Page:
San Francisco Chronicle

Opposition leader asked to form new government

- By Josef Federman Josef Federman is an Associated Press writer.

JERUSALEM — Israel’s president on Wednesday tapped opposition leader Yair Lapid to form a new government — a step that could lead to the end of the lengthy rule of Prime Minister Benjamin Netanyahu.

President Reuven Rivlin announced his decision on live television a day after Netanyahu failed to cobble together a governing coalition by a midnight deadline.

Rivlin spent the day consulting with all of the parties elected to Israel’s parliament and announced late Wednesday that he believes Lapid has the best chance of forming a coalition.

Rivlin said that based on the recommenda­tions, “it is clear that Knesset member Yair Lapid has a chance to form a government that will earn the confidence of the Knesset, even if the difficulti­es are many.”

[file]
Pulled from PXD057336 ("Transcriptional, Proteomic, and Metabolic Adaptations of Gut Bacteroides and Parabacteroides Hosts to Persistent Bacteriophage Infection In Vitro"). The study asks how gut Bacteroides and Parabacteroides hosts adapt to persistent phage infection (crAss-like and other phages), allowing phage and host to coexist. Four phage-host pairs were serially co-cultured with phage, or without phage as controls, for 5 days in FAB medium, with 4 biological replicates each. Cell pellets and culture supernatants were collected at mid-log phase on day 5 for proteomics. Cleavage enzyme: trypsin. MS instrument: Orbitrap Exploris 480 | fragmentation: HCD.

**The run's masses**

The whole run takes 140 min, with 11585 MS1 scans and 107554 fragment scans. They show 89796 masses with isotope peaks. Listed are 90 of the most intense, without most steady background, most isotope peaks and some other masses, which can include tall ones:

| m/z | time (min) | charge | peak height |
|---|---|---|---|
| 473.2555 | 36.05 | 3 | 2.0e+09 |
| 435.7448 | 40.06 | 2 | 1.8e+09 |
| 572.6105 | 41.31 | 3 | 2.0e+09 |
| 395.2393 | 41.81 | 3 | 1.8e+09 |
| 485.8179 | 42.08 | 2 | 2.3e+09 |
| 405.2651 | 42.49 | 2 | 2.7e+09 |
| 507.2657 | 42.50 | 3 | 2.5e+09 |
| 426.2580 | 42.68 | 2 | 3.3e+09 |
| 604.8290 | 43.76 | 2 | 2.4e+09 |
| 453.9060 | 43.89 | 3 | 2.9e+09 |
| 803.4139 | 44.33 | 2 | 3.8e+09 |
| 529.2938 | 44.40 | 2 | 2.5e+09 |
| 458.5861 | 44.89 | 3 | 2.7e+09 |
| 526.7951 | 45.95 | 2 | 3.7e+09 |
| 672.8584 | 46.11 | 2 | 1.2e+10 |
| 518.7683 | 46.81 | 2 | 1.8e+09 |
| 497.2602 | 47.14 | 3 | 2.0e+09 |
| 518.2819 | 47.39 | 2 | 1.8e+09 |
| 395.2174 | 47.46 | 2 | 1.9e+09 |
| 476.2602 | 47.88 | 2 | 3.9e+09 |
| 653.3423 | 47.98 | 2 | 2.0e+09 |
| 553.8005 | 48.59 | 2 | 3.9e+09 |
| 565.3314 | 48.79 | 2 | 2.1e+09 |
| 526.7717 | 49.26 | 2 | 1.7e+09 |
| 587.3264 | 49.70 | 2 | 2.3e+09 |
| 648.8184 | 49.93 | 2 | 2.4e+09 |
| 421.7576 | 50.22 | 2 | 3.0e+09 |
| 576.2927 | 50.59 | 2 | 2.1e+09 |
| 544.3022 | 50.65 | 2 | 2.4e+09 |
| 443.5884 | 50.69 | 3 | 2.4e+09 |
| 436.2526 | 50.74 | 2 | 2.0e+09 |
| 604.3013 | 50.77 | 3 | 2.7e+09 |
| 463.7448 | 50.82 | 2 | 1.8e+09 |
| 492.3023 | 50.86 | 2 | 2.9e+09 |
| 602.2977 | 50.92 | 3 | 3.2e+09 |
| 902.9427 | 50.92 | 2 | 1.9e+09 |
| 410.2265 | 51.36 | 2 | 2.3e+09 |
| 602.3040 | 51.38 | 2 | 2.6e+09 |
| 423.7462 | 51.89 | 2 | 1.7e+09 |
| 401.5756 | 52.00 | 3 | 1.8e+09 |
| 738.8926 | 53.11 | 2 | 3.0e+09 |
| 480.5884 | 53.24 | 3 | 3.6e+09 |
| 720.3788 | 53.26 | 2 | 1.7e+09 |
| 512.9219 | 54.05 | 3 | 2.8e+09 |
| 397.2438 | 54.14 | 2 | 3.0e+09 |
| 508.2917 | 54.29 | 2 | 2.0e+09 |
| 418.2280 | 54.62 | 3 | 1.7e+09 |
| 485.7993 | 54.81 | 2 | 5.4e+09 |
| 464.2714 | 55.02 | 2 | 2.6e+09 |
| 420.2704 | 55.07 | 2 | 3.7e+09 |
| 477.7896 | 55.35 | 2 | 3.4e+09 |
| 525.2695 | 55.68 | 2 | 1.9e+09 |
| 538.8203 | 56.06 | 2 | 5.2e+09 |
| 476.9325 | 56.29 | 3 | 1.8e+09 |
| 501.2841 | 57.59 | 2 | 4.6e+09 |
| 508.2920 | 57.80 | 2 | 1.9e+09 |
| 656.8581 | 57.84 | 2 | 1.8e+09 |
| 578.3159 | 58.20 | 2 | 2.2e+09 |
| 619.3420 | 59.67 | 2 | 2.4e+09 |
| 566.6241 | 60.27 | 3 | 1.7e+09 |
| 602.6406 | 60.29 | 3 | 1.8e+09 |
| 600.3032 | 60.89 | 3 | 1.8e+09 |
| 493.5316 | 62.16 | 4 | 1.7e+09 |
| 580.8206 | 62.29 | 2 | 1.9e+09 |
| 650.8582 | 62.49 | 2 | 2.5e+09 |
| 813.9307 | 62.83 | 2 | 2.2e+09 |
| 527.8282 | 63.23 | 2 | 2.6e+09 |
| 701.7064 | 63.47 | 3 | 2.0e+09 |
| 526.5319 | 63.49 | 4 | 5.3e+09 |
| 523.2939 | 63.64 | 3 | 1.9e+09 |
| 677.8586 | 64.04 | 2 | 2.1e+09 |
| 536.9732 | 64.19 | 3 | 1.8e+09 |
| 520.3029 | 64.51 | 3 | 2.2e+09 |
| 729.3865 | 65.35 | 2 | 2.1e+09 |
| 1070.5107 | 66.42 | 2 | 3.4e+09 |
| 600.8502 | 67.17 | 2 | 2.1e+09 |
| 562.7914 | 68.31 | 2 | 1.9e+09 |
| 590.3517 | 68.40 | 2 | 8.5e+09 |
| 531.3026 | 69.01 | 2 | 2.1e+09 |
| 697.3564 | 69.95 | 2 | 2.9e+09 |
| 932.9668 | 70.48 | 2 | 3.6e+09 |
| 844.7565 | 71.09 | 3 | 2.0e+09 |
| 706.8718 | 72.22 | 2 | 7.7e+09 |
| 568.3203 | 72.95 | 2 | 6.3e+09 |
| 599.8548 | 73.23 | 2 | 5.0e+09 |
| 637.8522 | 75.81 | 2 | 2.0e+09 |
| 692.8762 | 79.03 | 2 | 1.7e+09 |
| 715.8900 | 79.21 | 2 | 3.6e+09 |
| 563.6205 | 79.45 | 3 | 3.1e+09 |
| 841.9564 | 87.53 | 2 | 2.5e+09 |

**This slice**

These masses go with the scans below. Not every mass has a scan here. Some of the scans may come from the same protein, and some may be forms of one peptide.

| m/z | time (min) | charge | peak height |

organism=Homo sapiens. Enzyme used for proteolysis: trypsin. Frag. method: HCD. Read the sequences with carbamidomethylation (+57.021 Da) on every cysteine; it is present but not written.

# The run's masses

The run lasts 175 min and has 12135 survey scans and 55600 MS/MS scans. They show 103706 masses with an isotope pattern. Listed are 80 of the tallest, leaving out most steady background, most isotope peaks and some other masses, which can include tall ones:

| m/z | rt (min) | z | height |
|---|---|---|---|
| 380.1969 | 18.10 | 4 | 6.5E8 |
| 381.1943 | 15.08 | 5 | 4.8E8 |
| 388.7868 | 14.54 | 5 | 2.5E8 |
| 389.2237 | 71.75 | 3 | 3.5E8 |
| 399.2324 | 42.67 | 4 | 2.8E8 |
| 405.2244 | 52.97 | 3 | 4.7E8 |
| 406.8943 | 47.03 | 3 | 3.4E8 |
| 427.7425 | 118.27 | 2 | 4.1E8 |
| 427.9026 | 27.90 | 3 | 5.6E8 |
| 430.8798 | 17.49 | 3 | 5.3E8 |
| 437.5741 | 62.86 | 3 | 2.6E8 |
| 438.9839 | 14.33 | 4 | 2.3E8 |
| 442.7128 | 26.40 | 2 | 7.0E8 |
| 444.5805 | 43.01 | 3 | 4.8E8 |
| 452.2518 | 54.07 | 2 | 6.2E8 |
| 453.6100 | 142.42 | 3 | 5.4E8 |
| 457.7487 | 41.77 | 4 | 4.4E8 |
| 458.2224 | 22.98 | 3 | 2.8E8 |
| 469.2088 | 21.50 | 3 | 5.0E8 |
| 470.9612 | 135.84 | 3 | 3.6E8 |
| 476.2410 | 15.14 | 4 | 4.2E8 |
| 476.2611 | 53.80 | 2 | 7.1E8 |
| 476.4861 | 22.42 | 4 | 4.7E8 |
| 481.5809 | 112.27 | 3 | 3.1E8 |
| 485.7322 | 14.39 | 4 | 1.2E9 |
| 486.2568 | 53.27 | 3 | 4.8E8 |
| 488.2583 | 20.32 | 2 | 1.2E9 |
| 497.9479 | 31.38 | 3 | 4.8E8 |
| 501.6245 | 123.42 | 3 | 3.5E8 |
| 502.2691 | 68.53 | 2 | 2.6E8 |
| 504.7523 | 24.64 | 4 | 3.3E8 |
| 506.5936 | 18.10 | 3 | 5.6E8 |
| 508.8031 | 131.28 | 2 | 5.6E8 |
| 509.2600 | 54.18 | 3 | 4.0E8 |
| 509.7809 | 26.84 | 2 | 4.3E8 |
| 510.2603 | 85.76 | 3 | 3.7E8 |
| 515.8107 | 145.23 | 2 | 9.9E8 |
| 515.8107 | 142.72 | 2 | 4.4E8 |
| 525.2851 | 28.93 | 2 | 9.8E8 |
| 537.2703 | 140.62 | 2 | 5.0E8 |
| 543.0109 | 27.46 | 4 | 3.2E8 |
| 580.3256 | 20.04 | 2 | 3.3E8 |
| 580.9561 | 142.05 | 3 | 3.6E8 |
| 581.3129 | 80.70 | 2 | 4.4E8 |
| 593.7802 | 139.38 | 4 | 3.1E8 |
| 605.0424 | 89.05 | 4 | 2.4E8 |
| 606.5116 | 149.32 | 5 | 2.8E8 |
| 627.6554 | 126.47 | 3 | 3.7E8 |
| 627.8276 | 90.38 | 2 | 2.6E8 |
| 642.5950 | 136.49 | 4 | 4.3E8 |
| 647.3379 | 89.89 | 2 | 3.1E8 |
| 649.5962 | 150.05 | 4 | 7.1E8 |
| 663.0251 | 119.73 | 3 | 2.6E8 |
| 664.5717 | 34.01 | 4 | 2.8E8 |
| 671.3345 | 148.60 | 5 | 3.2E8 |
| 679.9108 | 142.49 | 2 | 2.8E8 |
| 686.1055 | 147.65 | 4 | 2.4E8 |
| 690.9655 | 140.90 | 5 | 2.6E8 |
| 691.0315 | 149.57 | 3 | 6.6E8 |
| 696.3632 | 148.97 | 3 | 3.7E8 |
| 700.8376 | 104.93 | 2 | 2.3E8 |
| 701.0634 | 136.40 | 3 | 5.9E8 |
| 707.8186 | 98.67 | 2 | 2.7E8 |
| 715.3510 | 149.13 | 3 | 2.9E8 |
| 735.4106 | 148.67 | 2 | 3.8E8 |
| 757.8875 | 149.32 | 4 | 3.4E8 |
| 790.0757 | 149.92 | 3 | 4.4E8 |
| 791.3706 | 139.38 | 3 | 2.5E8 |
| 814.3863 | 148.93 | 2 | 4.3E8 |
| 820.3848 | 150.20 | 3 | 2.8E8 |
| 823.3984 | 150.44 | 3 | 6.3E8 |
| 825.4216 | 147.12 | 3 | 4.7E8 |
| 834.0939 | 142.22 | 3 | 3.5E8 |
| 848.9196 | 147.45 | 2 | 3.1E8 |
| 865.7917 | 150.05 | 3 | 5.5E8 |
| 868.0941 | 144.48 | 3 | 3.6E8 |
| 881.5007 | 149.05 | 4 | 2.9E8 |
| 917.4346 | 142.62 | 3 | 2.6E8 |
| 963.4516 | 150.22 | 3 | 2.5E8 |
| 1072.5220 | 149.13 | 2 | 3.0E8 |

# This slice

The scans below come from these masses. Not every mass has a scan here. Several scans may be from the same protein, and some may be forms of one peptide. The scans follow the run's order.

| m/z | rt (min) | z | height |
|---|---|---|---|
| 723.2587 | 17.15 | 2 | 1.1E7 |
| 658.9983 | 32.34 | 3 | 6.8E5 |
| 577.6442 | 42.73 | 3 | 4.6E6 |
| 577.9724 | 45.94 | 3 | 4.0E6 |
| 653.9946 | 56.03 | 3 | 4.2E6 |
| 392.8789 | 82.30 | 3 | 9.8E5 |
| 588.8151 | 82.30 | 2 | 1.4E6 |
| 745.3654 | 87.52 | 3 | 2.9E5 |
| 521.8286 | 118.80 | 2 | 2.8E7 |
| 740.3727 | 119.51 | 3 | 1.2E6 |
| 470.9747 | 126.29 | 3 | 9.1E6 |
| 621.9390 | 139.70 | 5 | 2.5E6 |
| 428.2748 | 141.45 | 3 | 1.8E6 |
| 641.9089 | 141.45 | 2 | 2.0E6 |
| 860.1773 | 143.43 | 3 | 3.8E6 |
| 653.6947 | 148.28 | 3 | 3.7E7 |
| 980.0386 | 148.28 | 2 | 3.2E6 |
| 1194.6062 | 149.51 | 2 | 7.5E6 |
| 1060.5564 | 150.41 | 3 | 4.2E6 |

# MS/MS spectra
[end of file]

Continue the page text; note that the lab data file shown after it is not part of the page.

Lapid, whose late father was a Cabinet minister and who himself is a veteran journalist and politician, now has four weeks to reach a deal with potential partners.

“We need a government that will reflect the fact that we don’t hate one another,” Lapid said in a statement. “A government in which left, right and center will work together to tackle the economic and security challenges we face.”

While Lapid faces a difficult task, he now has the chance to make history by ending the reign of Netanyahu, Israel’s longestser­ving prime minister. Netanyahu has held the post for a total of 15 years, including the past 12.

Lapid, 57, entered parliament in 2013 after a successful career as a newspaper columnist, TV anchor and author. His new Yesh Atid party ran a successful rookie campaign, landing Lapid the powerful post of finance minister.

Yesh Atid has been in the opposition since 2015 elections. The party is popular with secular, middleclas­s voters and has been critical of Netanyahu’s close ties with ultraOrtho­dox parties and said the prime minister should step down while on trial for corruption charges.

Elections held March 23 ended in deadlock for the fourth consecutiv­e time in the past two years. Despite repeated meetings with many of his rivals and unpreceden­ted outreach to the leader of a small Islamist Arab party, Netanyahu was unable to close a deal.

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